Enter our A to B Story Contest and Win Big!
We want to know how you get from point A to point B! Tell your multimodal story through words, pictures, or artwork (songs and Haiku welcome) and you’ll be entered to win an epic transportation prize. The only requirement is that, in the spirit of multimodal transportation, your entry must include at least two ways you combine to get around. Anyone can enter (CarShare Vermont member or not) and any story is a good one.
The Grand Prize includes $200 in CarShare Vermont credits, a one-month unlimited local bus pass from CCTA and a bike tune-up from our friends at the Skirack. Several runner-up prizes will be awarded as well. Winners will be announced in our December issue of the Honk & Wave.
Below is our first contest entry, submitted by CarShare Vermont member and multimodal traveler, Ross Nizlek. Thanks, Ross!
The Fun and Freedom of Living Without a Car
It was always an evening to be enjoyed: I’d leave the office, jump on a Link bus to Waterbury with a few friends, and head to the Alchemist. After a delicious meal and a few pints of superb beer, we’d gather our belongings and stroll across the street to the train station, where Amtrak’s Vermonter would whisk us to Essex Junction. From there, we would grab a bus back to Burlington. Sure, we could have piled into a car and driven down to exit 10, but what fun would that have been? Ask anyone who ever went with us: it was about the train as much as it was about the meal.
Though my trips to the Alchemist are on a hiatus as they – and Waterbury – rebuild after Irene, alternative transportation is a treasured part of my life. I’d have never happened upon fun ideas like going to Waterbury by bus and train if I owned a car. It would never have occurred to me to make the trip by any other mode than driving.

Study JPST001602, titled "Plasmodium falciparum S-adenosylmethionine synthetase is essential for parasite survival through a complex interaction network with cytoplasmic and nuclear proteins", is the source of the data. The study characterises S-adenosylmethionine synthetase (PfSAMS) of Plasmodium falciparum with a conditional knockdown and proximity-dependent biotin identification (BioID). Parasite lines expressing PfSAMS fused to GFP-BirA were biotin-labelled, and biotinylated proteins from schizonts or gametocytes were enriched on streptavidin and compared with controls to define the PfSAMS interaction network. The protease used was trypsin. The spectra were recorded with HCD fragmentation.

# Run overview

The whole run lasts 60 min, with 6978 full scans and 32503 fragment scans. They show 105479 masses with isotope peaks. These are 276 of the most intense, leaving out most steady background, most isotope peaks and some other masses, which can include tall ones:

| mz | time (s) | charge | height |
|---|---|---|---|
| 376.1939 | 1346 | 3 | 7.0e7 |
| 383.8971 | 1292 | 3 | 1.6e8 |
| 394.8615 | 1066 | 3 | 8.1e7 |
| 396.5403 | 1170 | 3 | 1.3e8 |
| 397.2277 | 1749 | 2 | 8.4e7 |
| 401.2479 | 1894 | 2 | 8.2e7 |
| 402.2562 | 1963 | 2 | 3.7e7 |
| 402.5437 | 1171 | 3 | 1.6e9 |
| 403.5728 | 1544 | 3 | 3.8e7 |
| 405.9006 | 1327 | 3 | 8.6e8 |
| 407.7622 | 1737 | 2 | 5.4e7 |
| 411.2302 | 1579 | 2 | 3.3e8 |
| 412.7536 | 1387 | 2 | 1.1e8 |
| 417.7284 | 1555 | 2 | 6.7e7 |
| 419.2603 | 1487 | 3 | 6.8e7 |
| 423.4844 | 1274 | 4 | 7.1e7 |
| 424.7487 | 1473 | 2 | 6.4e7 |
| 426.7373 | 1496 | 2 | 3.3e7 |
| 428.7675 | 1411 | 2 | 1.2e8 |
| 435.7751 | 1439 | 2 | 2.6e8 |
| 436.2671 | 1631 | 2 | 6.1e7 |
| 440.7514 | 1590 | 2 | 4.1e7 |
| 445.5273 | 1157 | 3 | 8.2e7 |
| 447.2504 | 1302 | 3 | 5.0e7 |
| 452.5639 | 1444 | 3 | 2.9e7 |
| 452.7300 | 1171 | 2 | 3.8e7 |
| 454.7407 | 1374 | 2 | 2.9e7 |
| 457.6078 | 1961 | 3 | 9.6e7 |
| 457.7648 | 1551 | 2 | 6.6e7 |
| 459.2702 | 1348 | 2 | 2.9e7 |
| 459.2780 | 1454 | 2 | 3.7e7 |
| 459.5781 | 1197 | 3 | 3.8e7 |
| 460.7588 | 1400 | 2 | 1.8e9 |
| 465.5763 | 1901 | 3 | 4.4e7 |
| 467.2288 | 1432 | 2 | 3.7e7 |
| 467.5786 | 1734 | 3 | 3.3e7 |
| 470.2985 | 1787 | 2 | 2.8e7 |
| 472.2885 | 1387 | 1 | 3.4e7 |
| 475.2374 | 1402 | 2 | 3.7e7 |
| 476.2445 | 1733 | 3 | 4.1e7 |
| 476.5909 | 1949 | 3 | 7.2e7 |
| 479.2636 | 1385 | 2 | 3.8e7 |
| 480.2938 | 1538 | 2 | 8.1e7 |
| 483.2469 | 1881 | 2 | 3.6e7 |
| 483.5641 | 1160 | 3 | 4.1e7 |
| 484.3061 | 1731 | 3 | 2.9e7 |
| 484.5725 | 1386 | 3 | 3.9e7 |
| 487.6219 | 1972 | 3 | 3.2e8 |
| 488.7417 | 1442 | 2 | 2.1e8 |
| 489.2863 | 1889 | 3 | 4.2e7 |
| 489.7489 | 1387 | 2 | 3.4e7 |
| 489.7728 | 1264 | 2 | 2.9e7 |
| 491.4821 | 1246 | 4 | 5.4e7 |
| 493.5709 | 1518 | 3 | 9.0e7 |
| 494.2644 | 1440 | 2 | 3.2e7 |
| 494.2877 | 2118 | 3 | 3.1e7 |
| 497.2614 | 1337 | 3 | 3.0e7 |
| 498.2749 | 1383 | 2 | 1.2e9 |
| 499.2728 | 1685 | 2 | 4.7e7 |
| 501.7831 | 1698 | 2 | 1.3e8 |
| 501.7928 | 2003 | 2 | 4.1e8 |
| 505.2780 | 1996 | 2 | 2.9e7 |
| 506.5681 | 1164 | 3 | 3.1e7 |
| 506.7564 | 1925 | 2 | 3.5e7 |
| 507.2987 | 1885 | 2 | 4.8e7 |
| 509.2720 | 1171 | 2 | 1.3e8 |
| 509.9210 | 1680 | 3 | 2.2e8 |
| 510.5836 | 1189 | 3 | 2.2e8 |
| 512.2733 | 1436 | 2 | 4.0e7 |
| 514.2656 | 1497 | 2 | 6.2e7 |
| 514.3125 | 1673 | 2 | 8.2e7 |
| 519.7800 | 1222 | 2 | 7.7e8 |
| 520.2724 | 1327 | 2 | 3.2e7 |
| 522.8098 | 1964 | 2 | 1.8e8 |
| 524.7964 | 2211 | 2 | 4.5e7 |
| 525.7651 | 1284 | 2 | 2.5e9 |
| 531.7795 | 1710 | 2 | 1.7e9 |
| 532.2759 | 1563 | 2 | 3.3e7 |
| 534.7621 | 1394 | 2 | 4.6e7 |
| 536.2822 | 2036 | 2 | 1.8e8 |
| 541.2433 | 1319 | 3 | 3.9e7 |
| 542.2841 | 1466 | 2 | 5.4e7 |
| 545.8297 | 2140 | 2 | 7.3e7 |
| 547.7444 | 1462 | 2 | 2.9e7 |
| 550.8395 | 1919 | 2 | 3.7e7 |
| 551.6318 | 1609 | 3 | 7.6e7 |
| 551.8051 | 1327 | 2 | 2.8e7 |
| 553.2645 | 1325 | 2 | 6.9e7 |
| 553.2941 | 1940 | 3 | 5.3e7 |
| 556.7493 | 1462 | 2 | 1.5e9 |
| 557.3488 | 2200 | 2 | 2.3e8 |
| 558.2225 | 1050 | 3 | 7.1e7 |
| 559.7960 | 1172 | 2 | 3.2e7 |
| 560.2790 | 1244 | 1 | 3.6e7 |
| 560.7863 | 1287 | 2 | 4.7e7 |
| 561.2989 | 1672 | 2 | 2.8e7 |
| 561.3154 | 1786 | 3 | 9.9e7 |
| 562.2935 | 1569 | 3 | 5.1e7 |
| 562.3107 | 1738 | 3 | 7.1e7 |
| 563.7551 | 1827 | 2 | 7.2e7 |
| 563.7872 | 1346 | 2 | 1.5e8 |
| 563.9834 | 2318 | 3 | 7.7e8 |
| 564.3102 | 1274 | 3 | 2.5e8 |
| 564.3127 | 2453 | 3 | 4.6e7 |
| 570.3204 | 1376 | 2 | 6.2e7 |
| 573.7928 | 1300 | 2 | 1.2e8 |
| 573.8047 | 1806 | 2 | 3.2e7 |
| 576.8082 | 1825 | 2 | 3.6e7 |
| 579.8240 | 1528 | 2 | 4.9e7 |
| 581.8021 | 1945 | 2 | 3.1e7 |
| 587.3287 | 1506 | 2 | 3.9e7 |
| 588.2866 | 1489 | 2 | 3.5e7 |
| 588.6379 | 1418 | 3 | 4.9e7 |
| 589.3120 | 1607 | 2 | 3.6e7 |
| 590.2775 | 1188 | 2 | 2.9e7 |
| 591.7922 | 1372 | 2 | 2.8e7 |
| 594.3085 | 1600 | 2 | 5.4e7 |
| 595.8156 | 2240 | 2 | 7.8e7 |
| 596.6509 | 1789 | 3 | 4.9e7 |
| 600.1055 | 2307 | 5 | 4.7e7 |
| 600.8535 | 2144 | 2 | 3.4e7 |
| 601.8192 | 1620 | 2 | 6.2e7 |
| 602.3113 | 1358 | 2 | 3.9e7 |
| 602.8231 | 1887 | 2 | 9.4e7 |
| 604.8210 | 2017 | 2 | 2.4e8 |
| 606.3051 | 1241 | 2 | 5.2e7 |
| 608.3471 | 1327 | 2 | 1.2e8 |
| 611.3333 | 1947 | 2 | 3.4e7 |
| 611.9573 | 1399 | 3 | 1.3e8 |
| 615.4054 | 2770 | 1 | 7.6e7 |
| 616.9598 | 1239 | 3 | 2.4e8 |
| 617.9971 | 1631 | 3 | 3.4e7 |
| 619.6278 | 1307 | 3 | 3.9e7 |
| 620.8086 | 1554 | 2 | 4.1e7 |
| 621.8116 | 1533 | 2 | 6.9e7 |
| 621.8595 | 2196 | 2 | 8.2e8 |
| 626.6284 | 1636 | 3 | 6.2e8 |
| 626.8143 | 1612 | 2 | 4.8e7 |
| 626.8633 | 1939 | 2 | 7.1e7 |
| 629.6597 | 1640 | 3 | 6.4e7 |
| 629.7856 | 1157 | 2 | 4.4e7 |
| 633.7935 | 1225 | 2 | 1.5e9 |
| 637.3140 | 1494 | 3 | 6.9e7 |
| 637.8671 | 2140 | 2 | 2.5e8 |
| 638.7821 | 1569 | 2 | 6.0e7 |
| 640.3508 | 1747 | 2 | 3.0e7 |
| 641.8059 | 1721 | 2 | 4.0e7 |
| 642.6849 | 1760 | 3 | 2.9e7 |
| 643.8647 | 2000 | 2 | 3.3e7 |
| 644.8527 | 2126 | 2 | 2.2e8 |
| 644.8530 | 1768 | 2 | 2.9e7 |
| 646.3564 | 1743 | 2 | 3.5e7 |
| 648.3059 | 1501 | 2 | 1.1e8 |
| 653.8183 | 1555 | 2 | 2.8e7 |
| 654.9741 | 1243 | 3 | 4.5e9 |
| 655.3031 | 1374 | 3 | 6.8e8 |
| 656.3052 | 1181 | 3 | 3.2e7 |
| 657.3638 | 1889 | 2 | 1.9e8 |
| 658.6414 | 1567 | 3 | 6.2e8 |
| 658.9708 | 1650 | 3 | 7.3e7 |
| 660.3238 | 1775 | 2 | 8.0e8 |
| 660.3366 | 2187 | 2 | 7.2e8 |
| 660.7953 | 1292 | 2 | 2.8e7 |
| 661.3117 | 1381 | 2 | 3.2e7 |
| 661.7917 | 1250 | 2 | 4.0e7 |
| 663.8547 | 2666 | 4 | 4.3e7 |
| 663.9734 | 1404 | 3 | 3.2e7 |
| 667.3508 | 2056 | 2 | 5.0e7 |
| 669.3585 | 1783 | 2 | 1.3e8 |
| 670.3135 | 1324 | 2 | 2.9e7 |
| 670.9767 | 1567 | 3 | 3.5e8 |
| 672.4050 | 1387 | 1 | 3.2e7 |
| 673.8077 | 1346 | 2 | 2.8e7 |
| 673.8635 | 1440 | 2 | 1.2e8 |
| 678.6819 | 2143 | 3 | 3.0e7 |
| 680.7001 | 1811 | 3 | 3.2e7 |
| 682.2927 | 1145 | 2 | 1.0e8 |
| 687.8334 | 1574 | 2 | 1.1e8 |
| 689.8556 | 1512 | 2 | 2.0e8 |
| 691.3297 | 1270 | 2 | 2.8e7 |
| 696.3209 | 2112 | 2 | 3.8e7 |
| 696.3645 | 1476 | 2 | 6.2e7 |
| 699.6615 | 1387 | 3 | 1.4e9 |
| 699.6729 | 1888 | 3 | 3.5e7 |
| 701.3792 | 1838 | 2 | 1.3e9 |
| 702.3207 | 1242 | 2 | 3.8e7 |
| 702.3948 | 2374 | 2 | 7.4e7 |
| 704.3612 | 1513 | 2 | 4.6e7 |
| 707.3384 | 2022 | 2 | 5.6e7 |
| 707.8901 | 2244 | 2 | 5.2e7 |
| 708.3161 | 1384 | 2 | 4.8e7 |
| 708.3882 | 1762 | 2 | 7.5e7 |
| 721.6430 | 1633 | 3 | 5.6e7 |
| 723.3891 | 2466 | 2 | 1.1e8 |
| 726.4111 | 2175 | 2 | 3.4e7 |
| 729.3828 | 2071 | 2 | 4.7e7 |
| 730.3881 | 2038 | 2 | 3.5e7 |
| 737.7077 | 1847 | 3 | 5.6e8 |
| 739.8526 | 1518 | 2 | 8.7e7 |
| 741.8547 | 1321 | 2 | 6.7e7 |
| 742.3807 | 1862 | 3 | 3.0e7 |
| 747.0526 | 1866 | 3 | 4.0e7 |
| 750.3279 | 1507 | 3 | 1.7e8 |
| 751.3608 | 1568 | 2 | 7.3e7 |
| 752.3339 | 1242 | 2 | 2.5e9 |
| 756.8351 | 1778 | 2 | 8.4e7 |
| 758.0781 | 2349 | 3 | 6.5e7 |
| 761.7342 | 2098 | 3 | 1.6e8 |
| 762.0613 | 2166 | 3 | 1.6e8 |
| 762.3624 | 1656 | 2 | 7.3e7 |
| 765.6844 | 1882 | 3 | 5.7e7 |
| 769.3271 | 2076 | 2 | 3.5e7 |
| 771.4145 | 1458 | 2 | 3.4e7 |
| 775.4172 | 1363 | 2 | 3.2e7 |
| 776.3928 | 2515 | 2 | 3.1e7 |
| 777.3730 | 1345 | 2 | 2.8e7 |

Back when I was in college, an older friend assured me that “once you start living off campus, you’ll find you’ll need a car.” I never did. Between my bike and the bus, I managed to do just about everything I needed, though occasionally I’d need to borrow a car from a friend. That soon changed when, just as I was graduating, CarShare Vermont opened its doors. CarShare Vermont cars have been an invaluable mode of transportation ever since. When I needed to move a kayak for a friend, I just folded down the seats of Ramona and off I and the kayak went (there was no Tammy back then!). And when I had to get my wisdom teeth removed, I drove right to the dentist’s office. Help a friend move? Check. Road trip to Ikea to furnish my place? Check. Pick up a friend at the train station? No problem! CarShare Vermont is there for the 10% of the time when I really want a car, so I can have the freedom of being without one for the other 90%.
Multimodal transportation is about having the right tool for the job; it’s about having the right mode for the trip. I bike to work most days for the fun and exercise. Other days, I prefer to take the bus. It’s the freedom to bike when you want, take the bus when you want, walk when you want, and be able to grab a car when you need – or want – to drive. And having transportation options is a lot more fun and convenient than having a car parked in my driveway year-round ever would be.